2012 Hugos: Best Fan Writer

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I'm a bit concerned that my write-ups of the Hugo nominations so far have been too grumpy. Perhaps it's due to my listing the nominees in reverse order of preference; writing about the ones I didn't like puts me (and possibly my reader) in a bad mood before I reach the ones I did like. So for the next few lists I'm going to apply the principle of listing the nominees in the order I intend to vote for them, and hope to say more nice things as a result.

Once again, Best Fan Writer is a category I don't think I have ever cast a complete ballot in previously. As someone whose fandom experience is largely on-line and occasionally in-person, I know three of the nominees as people rather than as writers, and had not read much by the other two at all. So I'm basing my vote entirely on the contents of the Hugo Voter Packet, rather than on any of their other writings that I may have seen, because with the exception of Steven Silver's livejournal entries, I haven't seen any. Anyway, I found it pretty straightforward to rank the candidates as follows:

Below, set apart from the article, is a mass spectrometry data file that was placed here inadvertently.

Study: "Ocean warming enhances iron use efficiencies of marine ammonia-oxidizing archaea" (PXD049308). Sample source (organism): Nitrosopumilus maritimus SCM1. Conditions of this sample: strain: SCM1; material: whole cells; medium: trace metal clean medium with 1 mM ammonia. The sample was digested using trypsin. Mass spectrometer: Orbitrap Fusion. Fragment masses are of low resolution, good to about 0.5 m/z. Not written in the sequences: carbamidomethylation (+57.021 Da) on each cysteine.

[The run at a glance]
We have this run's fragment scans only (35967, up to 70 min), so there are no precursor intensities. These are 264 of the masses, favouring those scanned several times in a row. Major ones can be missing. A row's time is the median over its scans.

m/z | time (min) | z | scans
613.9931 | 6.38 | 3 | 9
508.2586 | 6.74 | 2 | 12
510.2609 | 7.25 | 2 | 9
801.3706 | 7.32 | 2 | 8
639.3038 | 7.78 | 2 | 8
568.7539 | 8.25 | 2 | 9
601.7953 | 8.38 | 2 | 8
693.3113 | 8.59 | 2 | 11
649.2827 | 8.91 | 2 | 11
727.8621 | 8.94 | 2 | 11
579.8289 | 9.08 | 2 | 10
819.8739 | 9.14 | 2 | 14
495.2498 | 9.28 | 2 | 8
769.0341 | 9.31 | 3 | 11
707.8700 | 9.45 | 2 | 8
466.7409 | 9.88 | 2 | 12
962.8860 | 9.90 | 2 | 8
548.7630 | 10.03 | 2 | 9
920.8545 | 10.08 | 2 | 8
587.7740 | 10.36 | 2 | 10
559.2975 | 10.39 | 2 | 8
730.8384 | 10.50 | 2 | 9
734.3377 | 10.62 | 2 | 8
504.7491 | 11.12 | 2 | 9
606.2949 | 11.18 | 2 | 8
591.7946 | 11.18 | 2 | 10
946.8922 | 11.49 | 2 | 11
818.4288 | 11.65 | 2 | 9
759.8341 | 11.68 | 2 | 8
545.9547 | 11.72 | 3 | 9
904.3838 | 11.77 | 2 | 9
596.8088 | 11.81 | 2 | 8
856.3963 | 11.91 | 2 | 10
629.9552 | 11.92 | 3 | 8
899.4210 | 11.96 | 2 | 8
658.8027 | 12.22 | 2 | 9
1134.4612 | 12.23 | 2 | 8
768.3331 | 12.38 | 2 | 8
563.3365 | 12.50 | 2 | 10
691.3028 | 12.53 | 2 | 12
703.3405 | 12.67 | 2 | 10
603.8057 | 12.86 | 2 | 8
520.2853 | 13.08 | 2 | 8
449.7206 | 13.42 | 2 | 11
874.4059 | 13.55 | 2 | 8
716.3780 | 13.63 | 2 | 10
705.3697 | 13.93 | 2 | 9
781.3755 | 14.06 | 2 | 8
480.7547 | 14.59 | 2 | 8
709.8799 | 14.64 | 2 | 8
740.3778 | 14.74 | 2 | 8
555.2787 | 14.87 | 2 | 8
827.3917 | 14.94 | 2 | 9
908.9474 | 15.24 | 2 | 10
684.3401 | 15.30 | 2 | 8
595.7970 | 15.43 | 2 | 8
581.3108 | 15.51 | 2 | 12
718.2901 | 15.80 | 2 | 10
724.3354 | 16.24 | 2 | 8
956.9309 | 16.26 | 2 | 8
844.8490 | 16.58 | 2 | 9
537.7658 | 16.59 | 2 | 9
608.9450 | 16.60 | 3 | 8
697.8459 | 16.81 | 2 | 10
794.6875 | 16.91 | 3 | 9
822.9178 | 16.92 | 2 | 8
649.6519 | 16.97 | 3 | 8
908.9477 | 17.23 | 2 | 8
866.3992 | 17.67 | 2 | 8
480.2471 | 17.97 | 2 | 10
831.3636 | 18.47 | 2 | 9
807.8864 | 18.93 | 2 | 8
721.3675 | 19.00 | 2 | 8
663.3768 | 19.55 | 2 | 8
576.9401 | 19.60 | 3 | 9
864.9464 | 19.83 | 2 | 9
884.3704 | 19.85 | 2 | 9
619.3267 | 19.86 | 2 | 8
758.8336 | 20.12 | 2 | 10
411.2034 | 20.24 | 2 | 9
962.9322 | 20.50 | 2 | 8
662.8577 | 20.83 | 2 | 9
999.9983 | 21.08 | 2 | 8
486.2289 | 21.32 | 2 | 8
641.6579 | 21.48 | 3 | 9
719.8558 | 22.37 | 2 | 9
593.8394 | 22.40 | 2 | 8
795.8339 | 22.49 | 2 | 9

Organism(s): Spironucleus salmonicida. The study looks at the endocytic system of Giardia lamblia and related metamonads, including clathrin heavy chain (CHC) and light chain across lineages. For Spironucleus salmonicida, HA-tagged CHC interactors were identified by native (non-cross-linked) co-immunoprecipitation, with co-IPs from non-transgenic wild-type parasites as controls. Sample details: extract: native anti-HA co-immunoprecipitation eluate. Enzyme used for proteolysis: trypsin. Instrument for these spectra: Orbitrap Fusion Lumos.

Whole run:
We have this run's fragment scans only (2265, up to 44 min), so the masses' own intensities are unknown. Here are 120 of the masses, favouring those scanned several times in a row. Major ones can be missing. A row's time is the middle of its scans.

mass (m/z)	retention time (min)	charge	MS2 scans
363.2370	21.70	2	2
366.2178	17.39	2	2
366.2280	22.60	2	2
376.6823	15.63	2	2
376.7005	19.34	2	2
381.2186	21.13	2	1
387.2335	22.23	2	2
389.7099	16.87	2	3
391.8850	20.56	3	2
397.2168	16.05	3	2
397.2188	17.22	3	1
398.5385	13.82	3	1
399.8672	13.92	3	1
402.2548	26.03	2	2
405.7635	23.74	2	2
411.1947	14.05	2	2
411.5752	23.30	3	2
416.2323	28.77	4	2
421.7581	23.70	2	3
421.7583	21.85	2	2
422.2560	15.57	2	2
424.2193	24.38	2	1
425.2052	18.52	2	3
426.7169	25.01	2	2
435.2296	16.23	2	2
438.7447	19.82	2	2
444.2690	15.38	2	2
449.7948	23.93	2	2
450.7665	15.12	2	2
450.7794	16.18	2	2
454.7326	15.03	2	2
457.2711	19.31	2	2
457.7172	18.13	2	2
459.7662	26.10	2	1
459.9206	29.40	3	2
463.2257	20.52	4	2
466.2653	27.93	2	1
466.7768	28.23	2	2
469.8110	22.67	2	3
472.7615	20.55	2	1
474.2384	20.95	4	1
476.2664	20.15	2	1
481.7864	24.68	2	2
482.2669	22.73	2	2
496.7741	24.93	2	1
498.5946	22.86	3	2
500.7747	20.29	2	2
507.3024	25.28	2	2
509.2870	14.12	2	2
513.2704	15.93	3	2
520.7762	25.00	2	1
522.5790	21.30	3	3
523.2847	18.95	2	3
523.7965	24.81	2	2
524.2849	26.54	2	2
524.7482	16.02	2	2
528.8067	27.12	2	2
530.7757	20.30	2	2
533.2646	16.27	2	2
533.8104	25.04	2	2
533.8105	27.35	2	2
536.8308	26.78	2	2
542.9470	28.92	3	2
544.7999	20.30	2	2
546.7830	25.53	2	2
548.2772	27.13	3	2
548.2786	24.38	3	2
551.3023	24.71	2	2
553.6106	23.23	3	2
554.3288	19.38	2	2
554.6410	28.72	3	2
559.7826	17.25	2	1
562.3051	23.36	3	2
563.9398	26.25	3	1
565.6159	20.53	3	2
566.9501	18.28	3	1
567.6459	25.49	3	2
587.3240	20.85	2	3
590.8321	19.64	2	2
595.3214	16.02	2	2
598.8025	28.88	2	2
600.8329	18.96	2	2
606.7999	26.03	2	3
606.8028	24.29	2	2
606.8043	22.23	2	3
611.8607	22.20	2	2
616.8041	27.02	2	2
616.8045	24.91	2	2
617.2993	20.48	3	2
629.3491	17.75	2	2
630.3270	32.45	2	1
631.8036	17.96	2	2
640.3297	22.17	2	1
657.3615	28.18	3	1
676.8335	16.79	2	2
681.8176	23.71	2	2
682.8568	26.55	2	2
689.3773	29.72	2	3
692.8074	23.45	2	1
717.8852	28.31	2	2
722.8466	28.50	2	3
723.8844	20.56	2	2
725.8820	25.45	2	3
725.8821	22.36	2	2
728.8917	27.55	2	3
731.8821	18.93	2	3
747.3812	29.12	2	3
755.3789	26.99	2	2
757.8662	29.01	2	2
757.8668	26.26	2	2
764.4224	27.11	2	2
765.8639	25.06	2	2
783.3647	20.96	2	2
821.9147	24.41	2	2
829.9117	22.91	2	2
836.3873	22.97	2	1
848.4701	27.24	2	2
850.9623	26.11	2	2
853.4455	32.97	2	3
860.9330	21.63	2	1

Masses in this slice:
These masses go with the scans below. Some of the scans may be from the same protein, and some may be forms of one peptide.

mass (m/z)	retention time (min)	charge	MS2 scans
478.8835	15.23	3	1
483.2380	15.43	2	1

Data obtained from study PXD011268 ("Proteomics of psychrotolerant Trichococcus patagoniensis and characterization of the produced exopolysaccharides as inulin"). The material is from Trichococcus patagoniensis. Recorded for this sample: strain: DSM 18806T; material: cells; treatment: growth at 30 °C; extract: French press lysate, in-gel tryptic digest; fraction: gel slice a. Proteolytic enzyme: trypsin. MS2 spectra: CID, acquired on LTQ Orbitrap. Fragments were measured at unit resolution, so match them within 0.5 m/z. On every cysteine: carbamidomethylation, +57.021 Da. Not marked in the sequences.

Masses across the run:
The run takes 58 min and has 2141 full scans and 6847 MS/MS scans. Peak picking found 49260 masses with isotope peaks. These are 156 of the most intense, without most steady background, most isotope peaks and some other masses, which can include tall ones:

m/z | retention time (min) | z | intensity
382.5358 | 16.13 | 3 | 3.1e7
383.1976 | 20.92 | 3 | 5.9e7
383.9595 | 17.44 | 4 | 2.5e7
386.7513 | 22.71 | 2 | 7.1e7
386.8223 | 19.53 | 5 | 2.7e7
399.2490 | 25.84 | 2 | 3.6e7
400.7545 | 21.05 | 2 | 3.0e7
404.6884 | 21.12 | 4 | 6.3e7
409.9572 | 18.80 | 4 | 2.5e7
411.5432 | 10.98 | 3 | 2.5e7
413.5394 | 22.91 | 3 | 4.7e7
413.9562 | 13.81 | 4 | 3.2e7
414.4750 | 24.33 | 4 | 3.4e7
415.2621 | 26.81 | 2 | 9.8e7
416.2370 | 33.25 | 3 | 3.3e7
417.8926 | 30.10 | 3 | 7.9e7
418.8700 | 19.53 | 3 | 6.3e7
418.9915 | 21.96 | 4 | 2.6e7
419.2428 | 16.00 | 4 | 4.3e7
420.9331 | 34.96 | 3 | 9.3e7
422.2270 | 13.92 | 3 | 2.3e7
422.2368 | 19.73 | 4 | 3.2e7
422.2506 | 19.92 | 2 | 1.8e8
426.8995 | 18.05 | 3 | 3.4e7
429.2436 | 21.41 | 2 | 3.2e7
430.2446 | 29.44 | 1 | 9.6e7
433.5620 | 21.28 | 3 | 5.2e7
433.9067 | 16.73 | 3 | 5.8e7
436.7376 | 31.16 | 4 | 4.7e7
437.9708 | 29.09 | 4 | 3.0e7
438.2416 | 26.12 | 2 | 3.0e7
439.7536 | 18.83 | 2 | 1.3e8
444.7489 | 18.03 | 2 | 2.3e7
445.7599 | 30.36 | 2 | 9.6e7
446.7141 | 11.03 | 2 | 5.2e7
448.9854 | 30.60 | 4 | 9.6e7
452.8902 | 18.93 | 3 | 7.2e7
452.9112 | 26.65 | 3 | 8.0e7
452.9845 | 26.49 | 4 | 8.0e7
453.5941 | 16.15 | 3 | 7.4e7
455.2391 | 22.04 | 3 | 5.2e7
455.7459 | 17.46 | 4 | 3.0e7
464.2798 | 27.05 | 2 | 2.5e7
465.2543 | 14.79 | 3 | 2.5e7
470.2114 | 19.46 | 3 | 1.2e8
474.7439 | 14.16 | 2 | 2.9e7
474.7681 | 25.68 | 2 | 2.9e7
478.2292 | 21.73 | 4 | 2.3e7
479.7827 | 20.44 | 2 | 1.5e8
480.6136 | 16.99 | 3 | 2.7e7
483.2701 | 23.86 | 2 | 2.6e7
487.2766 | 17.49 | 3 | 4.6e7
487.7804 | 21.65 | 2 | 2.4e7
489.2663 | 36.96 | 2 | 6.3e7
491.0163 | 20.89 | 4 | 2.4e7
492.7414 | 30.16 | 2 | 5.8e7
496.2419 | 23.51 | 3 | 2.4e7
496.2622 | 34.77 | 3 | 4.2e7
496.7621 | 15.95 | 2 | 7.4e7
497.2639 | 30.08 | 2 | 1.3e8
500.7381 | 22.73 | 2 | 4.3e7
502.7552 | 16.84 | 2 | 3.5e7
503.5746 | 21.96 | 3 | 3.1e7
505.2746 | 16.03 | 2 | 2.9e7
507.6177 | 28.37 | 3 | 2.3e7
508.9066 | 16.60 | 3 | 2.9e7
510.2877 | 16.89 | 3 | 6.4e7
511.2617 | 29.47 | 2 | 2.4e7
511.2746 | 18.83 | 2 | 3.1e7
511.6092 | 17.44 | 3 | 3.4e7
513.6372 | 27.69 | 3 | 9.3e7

1) Claire Brialey. Four solid pieces, three about fannish subjects, and one about last summer's riots in England. All well written and well presented, and felt to me like they described parts of my fannish and personal universe. Easy decision to give her my top vote. (NB that Brialey is the only female nominee in this category.)

2) James Bacon. One standout piece - "Hurt: A Dog Day Afternoon" - which is a brilliant and moving meditation on being a dog-loving train driver, the best single item of any of the nominated pieces. The other two pieces, on military sf and Irish-language sf, grabbed me less and had some imperfect editing.

3) Jim C. Hines. The only nominee whose entries are mostly blog posts. Best is the one on Jane C. Hines. Others include a parody of a song I don't know, complaints about genre-bashing, and dealing with sexual harassment.

4) Steven H. Silver. Three very short pieces (of which the best is the Anne McCaffrey obituary from The Drink Tank #299) and also the June 2011 news posts from SF Signal. All presented as a single document.

5) Chris Garcia. Four short pieces presented as a single document. The best is "The City of LA: A Love Story" from The Drink Tank #300. Other topics covered are the film Rollerball, what it feels like to win a Hugo, and the museum in one's head.

All entirely subjective, of course, and I think reasonable people can disagree about any of these rankings. I note, though I think it is coincidental, that the two writers I ranked last were the two whose writing is represented by single documents rather than by separate files for each article.

See also: Best Novel | Best Novella | Best Novelette | Best Short Story | Best Dramatic Presentation (Short Form) | Best Professional Artist | Best Fan Artist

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